Wednesday, August 4, 2010

The Age of Innocence by Edith Wharton - Book Review #61

Wednesday, August 4, 2010
The Age of Innocence
by Edith Wharton

Winner of the 1921 Pulitzer Prize, The Age of Innocence is Edith Wharton’s masterful portrait of desire and betrayal during the sumptuous Golden Age of Old New York, a time when society people “dreaded scandal more than disease.”

This is Newland Archer’s world as he prepares to marry the beautiful but conventional May Welland. But when the mysterious Countess Ellen Olenska returns to New York after a disastrous marriage, Archer falls deeply in love with her. Torn between duty and passion, Archer struggles to make a decision that will either courageously define his life—or mercilessly destroy it.

Can one decision form and define your life and another wreck it completely? I don’t think that anything is as black and white in life as this statement is and it seems to me neither Edith Wharton thinks so. A lot of components and tiny details shape our lives and even at the edge of making a decision, I don’t think we are able to comprehend all these components and make a correct prediction on how this or that decision will influence our future.

Why I started to talk about life defining decisions? Because I think this is main theme of The Age of Innocence – decision between love, passion and social obligations, family duty. Newland Archer – a protagonist of the novel – facing probably one of the toughest and fundamental decisions: do you live for yourself, trying to chase that elusive happiness or do you live for others and maybe one day down the road you will achieve the satisfaction by seeing the happiness of others around you brought by your actions.

The Age of Innocence by Edith Wharton is an amazing novel that cannot be described nether by one word not by a thousand. At the beginning the novel reads like a gossip column, but also Wharton’s writing makes it unbelievably visual. I could almost see two hypothetical gossip girls from the mid 19th century, one whispering to another the latest news, covering her lips with a fan. I could almost see the eyebrows shot up and big round eyes of the second girl and a quiet “Ah” on the inhale coquettishly covered by elegant hand in a lace glove. Wharton’s writing did amazing things to my mind – she was just introducing the characters and my imagination added these gossip girls as if they were talking about those people. The author, same as her characters, does not converse everything to the reader, but at the same time, using different techniques, she does not allow the reader to pass through without an understanding what’s actually going on.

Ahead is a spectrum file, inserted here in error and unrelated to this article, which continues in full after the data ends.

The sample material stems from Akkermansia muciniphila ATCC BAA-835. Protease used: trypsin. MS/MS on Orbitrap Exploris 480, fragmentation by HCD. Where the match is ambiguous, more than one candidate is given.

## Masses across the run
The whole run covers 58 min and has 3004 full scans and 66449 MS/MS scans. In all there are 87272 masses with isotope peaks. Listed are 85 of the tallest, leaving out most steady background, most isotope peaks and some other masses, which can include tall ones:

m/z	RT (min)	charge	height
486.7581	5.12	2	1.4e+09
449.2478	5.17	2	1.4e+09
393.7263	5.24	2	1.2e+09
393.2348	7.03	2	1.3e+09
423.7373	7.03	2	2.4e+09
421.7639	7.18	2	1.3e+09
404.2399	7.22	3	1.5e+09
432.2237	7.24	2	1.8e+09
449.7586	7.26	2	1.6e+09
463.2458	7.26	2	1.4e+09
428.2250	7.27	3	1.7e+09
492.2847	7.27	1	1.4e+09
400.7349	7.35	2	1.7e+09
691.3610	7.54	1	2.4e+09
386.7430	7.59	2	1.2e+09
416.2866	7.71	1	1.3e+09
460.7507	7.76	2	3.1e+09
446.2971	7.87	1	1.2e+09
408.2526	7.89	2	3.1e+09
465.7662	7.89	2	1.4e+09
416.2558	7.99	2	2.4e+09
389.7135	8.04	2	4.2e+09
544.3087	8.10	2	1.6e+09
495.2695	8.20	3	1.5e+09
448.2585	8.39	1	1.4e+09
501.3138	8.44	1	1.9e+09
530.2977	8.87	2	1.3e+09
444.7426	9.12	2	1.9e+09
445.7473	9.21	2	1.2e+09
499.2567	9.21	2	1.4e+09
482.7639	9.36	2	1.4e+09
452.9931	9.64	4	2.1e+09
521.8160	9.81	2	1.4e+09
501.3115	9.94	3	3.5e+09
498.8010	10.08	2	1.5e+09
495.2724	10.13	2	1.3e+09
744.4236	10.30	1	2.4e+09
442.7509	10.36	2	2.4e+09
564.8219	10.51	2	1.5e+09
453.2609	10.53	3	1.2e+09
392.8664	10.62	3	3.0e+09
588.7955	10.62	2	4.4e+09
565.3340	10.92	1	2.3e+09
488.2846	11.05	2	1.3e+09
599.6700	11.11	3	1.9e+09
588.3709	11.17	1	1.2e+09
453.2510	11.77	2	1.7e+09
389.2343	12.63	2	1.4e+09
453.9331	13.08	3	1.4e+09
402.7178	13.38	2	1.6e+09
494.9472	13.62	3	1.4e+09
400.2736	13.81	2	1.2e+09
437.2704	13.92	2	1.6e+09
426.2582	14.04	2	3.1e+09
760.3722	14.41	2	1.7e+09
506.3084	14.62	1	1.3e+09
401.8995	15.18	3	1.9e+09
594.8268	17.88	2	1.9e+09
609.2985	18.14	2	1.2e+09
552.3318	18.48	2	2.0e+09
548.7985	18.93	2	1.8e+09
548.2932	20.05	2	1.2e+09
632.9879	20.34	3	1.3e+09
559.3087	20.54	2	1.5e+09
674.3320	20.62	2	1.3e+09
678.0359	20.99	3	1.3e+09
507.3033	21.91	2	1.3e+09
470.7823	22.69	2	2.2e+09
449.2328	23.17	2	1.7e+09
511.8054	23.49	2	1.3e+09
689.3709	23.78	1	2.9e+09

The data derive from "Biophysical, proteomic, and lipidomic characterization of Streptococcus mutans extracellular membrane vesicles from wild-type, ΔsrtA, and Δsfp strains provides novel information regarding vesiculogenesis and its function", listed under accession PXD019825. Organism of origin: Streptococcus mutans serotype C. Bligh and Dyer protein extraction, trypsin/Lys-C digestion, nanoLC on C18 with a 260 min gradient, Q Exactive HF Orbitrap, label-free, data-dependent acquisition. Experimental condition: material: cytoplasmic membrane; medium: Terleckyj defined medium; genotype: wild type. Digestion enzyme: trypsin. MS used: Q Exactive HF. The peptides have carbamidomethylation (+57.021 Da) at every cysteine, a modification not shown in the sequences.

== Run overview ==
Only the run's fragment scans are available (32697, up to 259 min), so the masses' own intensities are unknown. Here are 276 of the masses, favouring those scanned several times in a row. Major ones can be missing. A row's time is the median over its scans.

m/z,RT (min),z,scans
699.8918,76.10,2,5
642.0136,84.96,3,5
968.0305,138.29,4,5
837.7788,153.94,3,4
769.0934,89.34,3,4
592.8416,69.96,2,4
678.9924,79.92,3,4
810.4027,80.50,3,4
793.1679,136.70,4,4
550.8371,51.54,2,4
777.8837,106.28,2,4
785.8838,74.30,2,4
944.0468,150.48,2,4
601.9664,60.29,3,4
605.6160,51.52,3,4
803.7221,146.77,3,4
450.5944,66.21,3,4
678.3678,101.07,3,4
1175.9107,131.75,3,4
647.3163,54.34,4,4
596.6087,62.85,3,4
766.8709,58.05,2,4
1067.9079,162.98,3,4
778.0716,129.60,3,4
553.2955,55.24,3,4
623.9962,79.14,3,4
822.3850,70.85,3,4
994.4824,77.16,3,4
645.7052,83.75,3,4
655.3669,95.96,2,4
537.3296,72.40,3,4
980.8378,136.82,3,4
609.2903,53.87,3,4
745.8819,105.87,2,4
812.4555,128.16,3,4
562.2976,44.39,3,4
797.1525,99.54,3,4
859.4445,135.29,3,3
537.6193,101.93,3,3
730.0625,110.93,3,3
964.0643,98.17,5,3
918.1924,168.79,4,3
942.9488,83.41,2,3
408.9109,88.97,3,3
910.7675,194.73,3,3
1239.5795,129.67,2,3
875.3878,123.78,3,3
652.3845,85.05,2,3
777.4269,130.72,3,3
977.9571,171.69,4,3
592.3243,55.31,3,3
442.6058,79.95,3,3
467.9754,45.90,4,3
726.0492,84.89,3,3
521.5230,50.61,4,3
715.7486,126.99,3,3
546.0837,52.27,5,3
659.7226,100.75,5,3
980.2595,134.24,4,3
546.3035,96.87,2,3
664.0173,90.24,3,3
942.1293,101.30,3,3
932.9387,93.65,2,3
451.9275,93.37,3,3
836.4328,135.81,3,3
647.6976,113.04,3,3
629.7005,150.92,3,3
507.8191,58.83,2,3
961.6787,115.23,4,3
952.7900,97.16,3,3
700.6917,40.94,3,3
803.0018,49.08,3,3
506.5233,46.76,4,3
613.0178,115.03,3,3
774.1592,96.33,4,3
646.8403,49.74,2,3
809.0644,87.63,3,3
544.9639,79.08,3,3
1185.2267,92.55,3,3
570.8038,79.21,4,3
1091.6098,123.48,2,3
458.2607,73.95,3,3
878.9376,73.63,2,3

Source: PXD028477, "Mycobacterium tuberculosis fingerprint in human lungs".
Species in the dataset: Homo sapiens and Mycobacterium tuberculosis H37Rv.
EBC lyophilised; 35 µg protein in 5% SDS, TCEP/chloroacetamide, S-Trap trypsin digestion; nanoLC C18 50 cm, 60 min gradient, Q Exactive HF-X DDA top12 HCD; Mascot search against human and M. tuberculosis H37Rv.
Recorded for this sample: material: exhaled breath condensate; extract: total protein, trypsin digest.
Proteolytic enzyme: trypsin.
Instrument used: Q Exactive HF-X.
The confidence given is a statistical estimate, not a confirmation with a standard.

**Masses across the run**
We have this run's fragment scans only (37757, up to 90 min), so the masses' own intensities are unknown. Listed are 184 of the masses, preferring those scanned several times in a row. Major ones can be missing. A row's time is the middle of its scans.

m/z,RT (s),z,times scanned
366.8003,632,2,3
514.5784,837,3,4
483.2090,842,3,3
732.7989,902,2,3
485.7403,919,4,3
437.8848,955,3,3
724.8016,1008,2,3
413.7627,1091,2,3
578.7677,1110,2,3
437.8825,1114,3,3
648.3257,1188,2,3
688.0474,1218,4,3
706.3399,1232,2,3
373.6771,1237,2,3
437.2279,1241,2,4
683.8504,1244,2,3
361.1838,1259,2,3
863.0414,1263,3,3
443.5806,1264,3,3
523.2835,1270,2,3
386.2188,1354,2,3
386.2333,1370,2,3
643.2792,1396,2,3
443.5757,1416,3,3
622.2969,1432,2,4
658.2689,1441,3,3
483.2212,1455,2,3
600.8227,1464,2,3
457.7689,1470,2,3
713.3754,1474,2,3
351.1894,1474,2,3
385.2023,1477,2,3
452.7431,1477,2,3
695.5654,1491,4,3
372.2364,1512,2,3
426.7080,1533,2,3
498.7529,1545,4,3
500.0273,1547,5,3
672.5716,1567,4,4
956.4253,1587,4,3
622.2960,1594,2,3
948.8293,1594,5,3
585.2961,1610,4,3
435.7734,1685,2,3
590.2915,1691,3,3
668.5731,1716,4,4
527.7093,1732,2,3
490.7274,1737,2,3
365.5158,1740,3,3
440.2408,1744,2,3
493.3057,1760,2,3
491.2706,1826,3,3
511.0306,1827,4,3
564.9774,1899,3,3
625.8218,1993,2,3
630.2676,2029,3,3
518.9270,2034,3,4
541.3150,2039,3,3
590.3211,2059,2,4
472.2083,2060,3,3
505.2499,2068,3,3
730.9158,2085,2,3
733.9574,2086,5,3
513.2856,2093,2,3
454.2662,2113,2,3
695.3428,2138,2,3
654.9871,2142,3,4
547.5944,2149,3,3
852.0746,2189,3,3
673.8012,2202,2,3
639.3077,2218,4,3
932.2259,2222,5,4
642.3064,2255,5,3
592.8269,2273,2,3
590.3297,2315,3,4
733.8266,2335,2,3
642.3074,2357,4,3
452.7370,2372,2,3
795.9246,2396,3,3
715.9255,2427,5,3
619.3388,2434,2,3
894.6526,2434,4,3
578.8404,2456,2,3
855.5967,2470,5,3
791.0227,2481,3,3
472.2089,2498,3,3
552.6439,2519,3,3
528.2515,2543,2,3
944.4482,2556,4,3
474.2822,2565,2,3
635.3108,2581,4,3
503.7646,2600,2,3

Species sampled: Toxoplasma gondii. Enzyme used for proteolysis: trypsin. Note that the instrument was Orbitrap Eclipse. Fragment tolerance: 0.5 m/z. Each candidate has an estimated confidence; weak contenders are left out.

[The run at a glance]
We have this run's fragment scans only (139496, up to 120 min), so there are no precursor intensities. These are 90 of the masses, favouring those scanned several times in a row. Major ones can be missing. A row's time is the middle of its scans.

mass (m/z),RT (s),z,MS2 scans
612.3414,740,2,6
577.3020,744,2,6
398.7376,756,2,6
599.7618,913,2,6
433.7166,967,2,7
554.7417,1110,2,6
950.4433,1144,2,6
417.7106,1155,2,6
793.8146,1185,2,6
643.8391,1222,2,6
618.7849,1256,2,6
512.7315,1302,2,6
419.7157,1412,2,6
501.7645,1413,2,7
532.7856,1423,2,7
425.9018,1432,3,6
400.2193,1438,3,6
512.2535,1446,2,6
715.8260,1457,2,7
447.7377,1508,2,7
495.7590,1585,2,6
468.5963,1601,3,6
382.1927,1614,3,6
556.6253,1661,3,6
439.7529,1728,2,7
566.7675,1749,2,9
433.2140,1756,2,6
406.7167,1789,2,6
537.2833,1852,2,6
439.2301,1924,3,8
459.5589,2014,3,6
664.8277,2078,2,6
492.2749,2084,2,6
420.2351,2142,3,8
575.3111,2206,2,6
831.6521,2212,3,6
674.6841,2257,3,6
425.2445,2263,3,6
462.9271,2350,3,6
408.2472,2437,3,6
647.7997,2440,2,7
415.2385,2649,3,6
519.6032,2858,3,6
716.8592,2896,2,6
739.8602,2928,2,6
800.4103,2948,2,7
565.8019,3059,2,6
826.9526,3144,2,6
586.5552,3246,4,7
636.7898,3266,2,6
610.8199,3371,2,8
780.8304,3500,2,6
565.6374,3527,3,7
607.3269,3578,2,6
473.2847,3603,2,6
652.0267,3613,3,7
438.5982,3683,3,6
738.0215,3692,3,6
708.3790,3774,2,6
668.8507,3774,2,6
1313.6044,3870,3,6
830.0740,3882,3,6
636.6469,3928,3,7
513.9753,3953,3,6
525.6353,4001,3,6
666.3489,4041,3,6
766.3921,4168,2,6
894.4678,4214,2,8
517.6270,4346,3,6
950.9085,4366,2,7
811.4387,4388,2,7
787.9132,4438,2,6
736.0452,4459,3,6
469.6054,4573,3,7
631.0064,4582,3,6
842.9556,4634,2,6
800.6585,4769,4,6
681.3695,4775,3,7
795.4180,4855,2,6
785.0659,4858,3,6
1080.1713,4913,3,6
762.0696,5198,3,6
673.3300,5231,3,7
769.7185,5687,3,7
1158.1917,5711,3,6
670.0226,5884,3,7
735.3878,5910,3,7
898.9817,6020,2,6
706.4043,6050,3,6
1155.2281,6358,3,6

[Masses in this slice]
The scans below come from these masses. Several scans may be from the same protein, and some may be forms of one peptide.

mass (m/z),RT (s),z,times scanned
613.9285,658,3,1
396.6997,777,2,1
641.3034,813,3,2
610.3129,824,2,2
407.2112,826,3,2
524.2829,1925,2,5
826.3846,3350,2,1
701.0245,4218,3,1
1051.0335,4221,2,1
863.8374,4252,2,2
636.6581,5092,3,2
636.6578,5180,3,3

Sometimes Wharton’s prose is hilarious, insightful and full of irony:

His heart sank, for he saw that he was saying all the things that young men in the same situation were expected to say, and that she was making the answers that instinct and tradition though her to make – even to the point of calling him original.

[...]since an unalterable and unquestioned law of the musical world required that German text of French operas sung by Swedish artists should be translated into Italian for the clearer understanding of English-speaking audiences. This seemed as natural to Newland Archer as all the other conventions on which his life was moulded: such as the duty of using two silver-backed brushes with his monogram in blue enamel to part his hair, and never appearing in society without a flower (preferably a gardenia) in his buttonhole.

At other times Wharton’s prose is wise:

Does no one want to know the truth here, Mr. Archer? The real loneliness is living among all these kind people who only ask one to pretend!

However, at any time, her prose is phenomenal, her story is unforgettable and her characters are divine. I’m sure that I wasn’t able to make the justice to The Age of Innocence it deserves with my review, so my advise – if you haven’t read it, grab the book and do this now. You will be surprised how much you going to love it.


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